Reply
      • Stevie
        July 10, 2014

        Learning from this, you could have grabbed her hand and led her back to your van. I mean to the back of the line. My bad.

        Reply
  8. Dedra
    July 10, 2014

    Wow, I come from an entirely different generation of parenting, so I fault the tan, bikini-clad woman for not keeping an eye on her child’s behavior in the first place. Where are HER priorities? She’s been gifted with a special child, and that means that she has been selected to pay even more attention to helping her daughter conform to society’s norms, not for society’s sake as much as for the girl’s. That you stepped in to help is what we used to do for each other, and we’d just say, “thanks”.

    Crikes, I had no idea you’re no longer supposed to touch other people’s kids! How else do you play “Oh Your Stinky Toes” I wonder? I learned from Barbara Coloroso that kids need touch on almost all parts of their bodies every day. (Obviously, she didn’t mean this for children who are agitated by touch) I hug, rub, tickle, and lift kids whenever it seems like my turn–I guess I’d better start paying more attention to the parents’ reactions, not the kids’.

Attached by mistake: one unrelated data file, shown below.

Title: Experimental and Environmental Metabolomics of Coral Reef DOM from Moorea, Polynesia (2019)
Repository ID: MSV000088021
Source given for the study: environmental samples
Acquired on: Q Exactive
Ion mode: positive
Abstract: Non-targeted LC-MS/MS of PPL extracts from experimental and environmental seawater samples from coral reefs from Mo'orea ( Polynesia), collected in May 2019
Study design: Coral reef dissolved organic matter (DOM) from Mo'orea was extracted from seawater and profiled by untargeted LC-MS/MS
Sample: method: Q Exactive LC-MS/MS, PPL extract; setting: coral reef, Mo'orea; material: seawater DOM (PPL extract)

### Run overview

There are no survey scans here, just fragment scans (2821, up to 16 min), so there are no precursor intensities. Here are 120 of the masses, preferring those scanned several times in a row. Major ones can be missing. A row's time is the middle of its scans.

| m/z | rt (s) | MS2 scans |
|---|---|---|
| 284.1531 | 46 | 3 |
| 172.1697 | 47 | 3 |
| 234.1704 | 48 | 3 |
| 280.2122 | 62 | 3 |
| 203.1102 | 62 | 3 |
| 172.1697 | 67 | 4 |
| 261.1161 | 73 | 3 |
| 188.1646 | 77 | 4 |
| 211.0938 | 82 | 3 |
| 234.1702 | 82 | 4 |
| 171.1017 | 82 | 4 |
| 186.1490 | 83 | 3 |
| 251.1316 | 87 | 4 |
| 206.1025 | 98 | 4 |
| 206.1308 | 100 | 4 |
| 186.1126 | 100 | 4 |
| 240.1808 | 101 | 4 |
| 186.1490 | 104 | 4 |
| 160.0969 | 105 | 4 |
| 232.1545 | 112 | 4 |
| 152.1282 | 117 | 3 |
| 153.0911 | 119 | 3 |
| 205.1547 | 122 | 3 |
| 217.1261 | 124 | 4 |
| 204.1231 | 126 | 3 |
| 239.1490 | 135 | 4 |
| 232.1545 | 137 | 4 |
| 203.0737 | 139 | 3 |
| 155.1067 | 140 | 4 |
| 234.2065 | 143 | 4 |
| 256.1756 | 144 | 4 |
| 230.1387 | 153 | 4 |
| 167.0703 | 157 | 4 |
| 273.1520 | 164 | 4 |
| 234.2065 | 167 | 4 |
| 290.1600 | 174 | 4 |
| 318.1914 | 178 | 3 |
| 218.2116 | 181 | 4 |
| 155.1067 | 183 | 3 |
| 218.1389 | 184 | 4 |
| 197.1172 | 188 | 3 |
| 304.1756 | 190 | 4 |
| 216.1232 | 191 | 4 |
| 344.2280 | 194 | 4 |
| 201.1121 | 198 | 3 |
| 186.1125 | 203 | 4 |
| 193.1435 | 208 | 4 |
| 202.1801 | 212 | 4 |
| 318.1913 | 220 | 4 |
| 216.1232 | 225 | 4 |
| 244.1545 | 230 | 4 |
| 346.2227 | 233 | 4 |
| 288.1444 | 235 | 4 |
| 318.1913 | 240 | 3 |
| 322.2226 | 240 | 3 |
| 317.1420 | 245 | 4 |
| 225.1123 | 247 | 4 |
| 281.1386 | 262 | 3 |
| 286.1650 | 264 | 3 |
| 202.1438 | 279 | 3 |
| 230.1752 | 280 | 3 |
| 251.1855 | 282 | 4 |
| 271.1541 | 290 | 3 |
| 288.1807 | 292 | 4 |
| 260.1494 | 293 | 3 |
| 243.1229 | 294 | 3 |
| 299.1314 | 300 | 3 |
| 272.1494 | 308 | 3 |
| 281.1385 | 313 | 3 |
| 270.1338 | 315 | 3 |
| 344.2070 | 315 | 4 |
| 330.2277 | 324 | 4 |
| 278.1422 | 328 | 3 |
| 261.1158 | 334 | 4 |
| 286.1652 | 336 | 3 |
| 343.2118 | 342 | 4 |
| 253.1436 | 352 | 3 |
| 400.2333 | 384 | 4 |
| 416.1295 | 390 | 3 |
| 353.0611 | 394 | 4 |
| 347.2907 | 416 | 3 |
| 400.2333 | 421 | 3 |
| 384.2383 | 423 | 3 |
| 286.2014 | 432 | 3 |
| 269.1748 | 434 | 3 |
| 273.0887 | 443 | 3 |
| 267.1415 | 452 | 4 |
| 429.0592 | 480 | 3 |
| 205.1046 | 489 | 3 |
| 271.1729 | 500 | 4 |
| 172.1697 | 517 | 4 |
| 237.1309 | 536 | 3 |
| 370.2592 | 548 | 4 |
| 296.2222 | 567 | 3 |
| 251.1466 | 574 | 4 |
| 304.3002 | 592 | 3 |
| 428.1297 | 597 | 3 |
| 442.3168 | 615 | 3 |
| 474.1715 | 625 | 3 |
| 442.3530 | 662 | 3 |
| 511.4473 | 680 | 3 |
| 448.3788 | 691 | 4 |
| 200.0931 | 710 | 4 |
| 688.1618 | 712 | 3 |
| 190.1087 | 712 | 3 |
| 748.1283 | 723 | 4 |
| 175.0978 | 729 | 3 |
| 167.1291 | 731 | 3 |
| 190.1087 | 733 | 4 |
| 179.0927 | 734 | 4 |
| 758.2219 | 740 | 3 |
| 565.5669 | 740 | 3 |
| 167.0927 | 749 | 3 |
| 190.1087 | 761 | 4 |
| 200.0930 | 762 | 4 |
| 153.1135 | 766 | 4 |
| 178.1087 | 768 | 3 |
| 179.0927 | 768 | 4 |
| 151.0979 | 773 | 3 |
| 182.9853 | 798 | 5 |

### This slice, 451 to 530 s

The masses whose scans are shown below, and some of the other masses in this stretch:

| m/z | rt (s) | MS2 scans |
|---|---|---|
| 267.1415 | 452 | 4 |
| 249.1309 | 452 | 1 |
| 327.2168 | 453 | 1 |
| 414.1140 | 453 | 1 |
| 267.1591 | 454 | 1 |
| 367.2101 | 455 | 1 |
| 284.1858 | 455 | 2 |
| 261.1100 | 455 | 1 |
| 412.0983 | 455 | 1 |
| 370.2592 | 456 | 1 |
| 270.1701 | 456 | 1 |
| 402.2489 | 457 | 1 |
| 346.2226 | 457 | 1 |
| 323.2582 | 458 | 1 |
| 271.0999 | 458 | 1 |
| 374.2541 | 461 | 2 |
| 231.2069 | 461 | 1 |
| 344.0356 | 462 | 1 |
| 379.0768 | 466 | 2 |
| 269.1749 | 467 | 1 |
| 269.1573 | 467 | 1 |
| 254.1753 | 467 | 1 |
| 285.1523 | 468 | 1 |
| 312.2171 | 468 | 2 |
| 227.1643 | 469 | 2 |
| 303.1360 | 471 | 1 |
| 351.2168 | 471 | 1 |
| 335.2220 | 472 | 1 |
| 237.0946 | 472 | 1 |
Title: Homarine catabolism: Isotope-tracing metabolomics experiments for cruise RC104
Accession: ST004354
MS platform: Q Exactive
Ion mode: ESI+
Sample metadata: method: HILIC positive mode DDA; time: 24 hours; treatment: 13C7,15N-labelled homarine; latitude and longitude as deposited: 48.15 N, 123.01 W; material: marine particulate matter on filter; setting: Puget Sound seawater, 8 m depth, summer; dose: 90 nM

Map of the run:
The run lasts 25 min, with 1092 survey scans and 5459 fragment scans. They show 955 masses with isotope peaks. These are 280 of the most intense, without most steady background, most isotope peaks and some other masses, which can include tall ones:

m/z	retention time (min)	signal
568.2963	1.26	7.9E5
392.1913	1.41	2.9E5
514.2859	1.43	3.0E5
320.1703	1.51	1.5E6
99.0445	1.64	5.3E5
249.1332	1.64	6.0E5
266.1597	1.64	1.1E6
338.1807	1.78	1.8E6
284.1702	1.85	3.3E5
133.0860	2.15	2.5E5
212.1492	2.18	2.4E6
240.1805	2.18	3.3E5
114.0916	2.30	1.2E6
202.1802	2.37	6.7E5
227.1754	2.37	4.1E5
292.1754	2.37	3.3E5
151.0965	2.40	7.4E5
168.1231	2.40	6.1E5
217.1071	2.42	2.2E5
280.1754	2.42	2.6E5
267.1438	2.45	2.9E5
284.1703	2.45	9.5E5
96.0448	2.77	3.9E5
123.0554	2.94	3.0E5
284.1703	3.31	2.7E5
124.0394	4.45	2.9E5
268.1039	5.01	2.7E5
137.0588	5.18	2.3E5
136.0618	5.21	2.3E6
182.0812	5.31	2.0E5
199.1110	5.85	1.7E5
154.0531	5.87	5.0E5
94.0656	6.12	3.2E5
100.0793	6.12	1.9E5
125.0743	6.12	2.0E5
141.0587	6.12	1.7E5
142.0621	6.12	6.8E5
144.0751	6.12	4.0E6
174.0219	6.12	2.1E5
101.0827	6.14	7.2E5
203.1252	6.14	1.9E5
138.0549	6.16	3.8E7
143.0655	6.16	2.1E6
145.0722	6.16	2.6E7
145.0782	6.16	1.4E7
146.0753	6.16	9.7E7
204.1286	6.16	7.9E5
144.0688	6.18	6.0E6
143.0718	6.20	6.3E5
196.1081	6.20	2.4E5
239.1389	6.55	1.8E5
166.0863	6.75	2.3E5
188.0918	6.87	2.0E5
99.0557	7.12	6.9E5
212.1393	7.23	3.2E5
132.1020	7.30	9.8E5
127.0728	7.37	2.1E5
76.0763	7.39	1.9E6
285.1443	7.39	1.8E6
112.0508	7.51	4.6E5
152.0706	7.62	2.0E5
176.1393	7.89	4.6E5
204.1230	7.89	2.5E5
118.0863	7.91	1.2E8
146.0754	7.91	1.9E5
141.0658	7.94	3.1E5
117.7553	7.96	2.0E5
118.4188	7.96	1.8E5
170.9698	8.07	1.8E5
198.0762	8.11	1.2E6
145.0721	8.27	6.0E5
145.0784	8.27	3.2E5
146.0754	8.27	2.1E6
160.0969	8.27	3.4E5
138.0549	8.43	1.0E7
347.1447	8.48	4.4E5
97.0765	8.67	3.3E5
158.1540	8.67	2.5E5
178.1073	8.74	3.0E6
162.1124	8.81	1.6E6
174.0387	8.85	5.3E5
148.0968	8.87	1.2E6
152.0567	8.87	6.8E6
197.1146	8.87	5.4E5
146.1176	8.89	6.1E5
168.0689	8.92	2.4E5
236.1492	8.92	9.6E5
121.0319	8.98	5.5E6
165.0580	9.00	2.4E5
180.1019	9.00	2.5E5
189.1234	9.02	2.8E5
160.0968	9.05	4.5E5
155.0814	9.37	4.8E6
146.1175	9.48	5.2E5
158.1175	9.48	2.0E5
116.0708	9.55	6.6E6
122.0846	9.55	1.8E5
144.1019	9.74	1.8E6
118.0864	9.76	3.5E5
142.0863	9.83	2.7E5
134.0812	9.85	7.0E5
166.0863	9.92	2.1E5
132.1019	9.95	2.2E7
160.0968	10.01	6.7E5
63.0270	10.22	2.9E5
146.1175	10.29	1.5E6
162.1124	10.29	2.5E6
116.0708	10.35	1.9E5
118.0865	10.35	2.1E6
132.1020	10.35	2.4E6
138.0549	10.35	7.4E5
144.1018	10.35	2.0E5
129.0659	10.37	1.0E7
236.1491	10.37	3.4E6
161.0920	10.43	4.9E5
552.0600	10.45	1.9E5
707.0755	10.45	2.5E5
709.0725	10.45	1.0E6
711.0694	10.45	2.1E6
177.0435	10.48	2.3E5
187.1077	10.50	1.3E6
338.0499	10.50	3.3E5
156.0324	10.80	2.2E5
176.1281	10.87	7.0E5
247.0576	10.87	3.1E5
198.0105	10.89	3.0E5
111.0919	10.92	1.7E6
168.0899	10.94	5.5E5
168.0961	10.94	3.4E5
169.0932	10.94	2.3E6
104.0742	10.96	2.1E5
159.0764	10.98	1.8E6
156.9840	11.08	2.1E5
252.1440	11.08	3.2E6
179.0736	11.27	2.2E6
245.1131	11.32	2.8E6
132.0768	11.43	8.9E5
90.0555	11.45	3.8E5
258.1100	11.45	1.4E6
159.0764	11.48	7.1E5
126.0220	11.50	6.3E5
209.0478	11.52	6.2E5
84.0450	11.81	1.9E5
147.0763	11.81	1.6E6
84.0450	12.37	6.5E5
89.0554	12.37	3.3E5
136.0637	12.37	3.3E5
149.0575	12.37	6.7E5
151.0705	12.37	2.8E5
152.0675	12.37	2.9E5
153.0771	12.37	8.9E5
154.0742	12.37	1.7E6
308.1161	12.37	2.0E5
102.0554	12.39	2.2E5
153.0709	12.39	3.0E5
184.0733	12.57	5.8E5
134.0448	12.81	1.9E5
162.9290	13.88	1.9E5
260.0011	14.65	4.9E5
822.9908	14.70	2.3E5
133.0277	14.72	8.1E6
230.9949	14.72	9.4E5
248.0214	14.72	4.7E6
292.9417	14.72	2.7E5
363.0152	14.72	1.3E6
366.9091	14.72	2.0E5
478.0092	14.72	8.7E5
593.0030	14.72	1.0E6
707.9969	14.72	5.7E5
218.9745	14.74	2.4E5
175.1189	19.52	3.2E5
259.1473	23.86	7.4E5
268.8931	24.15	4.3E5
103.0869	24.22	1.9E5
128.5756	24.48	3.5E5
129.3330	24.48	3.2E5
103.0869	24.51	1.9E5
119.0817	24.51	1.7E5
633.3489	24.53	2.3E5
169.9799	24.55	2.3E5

Reply
    • Stuart Sheldon
      July 10, 2014

      Dedra – wanna babysit my kids ;)

      Reply
    • Laura
      July 10, 2014

      Dedra, I agree with you. It is her responsibility to make sure her that her daughter is following the rules and she should have been up there at the top of the slide with her daughter. Stu, I’m not saying that what you did was right or wrong. I think you handled the situation about as well as most of us would. You could have yelled at the little girl or been more harsh, so while it might have been best to gently guide her to the back of the line, I don’t think you were horribly wrong in your handling of the situation. The mom could have made her point to you without getting so angry.